4. @Mack – I the person who put together the webpage was trying to be cute. The second highest rating is, "You may want to practice doing things with your left hand." It took me a while to figure out that it meant that you would need to use your left hand because your right is so busy with the Nazi salute.

    Your score still begs the question: it is brushing against 2. I think the test has some problems–starting with it being so brief. But I suspect that the scores are reasonably accurate: neither authoritarians nor "whining rotters" test as normal. I’m going to try to add some code to the test to provide subscores.

  5. Just took test and received 1.83. Any one who reads this BLOG on a regular basis is probably a liberal airhead or whining rotter. I’m proud of my score.

  6. @Norm – Yeah, that’s mostly true. But there are some rather smart conservatives who read this blog. Of course, they don’t tend to be the authoritarian kind of conservatives. And there certainly have been leftist authoritarians, but liberals aren’t that. Here in the US, we should all be liberal airheads and whining rotters. Regardless of what we might think about policy, the US is not supposed to be authoritarian. (Though it increasingly is.)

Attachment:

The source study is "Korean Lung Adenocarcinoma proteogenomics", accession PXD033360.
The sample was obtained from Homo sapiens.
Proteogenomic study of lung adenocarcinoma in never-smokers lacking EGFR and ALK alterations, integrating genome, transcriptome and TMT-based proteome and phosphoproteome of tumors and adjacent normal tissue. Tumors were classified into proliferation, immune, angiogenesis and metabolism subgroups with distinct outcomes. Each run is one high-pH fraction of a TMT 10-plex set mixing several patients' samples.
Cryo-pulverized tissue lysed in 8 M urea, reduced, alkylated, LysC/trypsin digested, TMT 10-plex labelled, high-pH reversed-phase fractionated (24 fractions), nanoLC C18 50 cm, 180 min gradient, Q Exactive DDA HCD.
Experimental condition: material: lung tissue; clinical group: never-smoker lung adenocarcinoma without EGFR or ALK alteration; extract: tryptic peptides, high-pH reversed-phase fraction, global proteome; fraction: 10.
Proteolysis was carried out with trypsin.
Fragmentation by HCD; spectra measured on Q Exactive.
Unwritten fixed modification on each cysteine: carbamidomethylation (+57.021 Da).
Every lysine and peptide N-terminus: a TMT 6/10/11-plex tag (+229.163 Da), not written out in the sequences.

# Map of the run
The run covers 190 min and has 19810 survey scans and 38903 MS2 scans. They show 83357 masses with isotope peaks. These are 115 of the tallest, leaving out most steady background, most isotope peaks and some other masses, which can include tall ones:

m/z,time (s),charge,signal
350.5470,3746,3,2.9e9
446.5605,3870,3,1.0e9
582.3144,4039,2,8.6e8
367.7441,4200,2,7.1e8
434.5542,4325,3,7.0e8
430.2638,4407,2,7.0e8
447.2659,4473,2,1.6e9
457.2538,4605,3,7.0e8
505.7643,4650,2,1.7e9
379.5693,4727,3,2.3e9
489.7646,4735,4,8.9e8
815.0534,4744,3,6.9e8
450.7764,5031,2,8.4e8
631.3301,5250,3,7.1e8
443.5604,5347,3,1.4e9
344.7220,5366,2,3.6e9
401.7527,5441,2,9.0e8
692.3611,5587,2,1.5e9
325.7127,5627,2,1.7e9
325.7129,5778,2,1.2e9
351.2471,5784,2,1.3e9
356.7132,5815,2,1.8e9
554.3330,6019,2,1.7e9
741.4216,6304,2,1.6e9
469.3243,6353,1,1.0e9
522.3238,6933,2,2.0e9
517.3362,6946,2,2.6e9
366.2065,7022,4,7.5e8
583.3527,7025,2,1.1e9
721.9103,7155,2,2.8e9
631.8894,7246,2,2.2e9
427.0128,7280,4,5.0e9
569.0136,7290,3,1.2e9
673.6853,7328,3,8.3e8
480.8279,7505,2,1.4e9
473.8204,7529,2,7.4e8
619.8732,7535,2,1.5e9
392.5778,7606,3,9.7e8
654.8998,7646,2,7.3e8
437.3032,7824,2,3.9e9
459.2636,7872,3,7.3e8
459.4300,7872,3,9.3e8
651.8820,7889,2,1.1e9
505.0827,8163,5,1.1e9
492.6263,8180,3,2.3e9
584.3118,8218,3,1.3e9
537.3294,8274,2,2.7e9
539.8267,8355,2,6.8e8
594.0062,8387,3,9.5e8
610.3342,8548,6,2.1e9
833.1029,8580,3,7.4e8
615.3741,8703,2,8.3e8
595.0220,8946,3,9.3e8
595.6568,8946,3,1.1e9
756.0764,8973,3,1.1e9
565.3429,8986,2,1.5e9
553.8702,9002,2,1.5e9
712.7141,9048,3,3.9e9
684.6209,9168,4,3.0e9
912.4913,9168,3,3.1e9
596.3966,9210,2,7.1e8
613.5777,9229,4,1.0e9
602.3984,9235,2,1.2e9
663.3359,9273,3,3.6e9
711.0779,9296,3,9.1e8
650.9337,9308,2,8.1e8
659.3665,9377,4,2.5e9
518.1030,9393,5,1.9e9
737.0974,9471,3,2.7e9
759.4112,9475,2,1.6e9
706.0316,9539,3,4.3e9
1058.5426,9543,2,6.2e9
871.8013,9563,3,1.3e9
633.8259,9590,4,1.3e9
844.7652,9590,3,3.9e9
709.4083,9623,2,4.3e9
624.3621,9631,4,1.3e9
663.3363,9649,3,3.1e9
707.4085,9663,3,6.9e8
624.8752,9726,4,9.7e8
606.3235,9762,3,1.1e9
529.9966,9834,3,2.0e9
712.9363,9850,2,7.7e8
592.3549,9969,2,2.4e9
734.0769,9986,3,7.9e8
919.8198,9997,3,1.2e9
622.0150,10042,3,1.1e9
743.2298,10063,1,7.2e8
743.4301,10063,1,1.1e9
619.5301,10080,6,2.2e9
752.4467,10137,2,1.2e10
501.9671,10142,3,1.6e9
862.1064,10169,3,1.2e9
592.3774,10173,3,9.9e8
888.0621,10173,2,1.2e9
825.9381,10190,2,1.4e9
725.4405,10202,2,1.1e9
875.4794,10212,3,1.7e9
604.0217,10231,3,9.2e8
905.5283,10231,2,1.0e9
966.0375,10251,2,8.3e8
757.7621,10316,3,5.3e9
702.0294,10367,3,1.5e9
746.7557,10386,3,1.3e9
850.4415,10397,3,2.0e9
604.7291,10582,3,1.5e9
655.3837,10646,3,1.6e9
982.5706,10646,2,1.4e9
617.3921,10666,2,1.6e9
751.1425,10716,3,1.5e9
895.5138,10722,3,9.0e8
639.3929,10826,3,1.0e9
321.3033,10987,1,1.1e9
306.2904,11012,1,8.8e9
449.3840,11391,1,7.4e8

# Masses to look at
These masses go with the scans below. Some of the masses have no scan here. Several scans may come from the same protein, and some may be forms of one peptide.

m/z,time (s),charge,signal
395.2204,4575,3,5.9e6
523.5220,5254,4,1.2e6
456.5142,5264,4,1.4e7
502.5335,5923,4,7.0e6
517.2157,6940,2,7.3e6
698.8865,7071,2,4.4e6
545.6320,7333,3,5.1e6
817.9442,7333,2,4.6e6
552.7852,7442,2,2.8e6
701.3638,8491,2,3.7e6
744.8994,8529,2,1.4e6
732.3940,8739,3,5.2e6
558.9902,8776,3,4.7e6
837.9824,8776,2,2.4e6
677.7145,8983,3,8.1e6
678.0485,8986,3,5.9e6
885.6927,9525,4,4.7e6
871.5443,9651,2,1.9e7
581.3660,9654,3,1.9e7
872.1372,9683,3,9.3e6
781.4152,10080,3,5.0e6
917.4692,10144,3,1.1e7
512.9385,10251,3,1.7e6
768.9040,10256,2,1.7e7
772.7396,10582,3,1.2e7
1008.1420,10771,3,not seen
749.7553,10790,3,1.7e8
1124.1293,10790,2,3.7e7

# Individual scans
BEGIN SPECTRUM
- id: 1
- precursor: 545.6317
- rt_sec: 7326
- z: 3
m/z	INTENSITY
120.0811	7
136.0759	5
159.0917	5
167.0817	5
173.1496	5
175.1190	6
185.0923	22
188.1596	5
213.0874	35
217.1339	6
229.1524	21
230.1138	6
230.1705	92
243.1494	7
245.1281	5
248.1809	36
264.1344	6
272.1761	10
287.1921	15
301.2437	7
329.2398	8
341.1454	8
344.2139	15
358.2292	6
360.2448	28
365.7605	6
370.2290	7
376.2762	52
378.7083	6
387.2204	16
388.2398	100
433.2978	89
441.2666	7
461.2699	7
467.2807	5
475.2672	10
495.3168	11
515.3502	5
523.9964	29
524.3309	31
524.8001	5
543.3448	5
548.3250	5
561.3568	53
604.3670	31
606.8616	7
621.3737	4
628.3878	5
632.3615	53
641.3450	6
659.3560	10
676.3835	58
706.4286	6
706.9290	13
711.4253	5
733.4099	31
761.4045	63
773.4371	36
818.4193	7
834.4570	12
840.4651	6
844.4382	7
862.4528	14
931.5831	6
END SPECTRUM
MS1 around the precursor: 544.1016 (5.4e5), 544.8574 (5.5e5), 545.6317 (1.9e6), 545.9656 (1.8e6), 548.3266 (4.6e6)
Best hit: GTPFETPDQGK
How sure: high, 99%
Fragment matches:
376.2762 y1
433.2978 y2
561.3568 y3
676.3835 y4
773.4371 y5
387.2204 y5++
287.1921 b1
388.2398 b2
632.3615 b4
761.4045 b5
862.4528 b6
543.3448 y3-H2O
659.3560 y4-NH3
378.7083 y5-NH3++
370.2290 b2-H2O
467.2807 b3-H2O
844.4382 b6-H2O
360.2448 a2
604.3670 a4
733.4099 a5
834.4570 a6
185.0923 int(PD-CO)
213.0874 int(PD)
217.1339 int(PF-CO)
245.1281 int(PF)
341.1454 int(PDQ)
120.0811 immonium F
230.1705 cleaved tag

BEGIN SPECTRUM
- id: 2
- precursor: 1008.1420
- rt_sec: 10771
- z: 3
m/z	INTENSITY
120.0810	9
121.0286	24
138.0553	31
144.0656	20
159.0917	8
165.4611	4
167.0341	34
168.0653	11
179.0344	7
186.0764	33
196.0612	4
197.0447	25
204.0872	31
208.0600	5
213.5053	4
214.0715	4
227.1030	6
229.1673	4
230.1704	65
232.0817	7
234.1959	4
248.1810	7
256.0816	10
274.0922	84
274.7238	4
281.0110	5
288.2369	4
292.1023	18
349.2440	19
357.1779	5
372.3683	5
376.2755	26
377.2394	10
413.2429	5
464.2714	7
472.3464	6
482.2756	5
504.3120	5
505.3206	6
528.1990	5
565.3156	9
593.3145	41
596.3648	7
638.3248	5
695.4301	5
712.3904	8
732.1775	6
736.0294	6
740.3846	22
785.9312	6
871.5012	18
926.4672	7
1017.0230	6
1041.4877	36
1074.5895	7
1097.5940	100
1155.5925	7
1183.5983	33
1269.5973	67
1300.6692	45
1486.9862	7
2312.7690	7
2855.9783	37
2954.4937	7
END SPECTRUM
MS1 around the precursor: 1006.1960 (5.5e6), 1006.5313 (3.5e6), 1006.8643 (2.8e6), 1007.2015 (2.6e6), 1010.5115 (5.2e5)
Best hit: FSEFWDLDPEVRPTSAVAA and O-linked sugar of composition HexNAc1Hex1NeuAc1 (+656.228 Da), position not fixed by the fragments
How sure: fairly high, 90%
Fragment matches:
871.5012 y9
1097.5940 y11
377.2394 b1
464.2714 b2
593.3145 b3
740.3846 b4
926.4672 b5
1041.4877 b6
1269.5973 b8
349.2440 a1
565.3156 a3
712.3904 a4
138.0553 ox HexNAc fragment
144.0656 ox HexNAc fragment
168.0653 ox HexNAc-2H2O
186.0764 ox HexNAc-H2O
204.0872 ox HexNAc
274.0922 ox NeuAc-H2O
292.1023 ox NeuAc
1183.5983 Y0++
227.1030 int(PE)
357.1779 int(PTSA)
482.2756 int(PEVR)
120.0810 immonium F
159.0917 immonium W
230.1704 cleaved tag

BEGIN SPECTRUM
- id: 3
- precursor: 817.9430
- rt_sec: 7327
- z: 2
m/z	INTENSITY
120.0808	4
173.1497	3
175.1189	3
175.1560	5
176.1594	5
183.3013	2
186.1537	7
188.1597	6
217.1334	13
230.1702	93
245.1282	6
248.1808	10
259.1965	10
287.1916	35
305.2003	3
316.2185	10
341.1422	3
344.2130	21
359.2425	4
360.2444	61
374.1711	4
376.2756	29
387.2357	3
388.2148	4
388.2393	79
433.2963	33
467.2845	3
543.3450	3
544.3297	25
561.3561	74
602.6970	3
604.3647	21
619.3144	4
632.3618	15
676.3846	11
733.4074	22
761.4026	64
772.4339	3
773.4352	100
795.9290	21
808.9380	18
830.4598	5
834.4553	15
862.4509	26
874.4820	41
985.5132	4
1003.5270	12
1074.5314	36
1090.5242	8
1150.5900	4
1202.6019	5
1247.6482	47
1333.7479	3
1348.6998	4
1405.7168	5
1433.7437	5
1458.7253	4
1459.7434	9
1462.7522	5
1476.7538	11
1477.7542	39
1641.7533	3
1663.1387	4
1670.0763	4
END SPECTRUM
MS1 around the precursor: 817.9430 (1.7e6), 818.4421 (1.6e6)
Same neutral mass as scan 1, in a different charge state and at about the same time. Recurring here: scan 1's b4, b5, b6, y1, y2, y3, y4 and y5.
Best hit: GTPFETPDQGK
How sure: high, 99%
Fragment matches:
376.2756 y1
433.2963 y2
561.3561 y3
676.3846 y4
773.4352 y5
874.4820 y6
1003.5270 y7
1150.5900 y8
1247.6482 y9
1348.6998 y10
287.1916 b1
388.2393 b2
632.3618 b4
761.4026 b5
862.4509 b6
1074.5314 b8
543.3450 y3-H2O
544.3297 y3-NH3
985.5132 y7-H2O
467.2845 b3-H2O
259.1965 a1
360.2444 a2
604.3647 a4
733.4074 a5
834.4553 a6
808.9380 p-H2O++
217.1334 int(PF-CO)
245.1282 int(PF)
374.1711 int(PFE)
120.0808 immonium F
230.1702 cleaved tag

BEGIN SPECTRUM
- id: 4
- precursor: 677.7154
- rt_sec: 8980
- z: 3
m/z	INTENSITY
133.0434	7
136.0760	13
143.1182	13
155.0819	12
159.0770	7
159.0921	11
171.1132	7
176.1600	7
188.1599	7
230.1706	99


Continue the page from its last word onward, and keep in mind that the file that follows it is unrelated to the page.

7. The test needs to be updated. We are no longer post II wars, but many more with Joe McCarthy, alternate facts, and major party ideologies which have followed the blond rabbit down the hole. The test has questions which unskillfully mix issues and the sub-categories, as you poiint out, are not well supported. Perhaps there can also be a brief form along the lines of that accessible here It is a bit more soft and indirect yet makes a clean cut.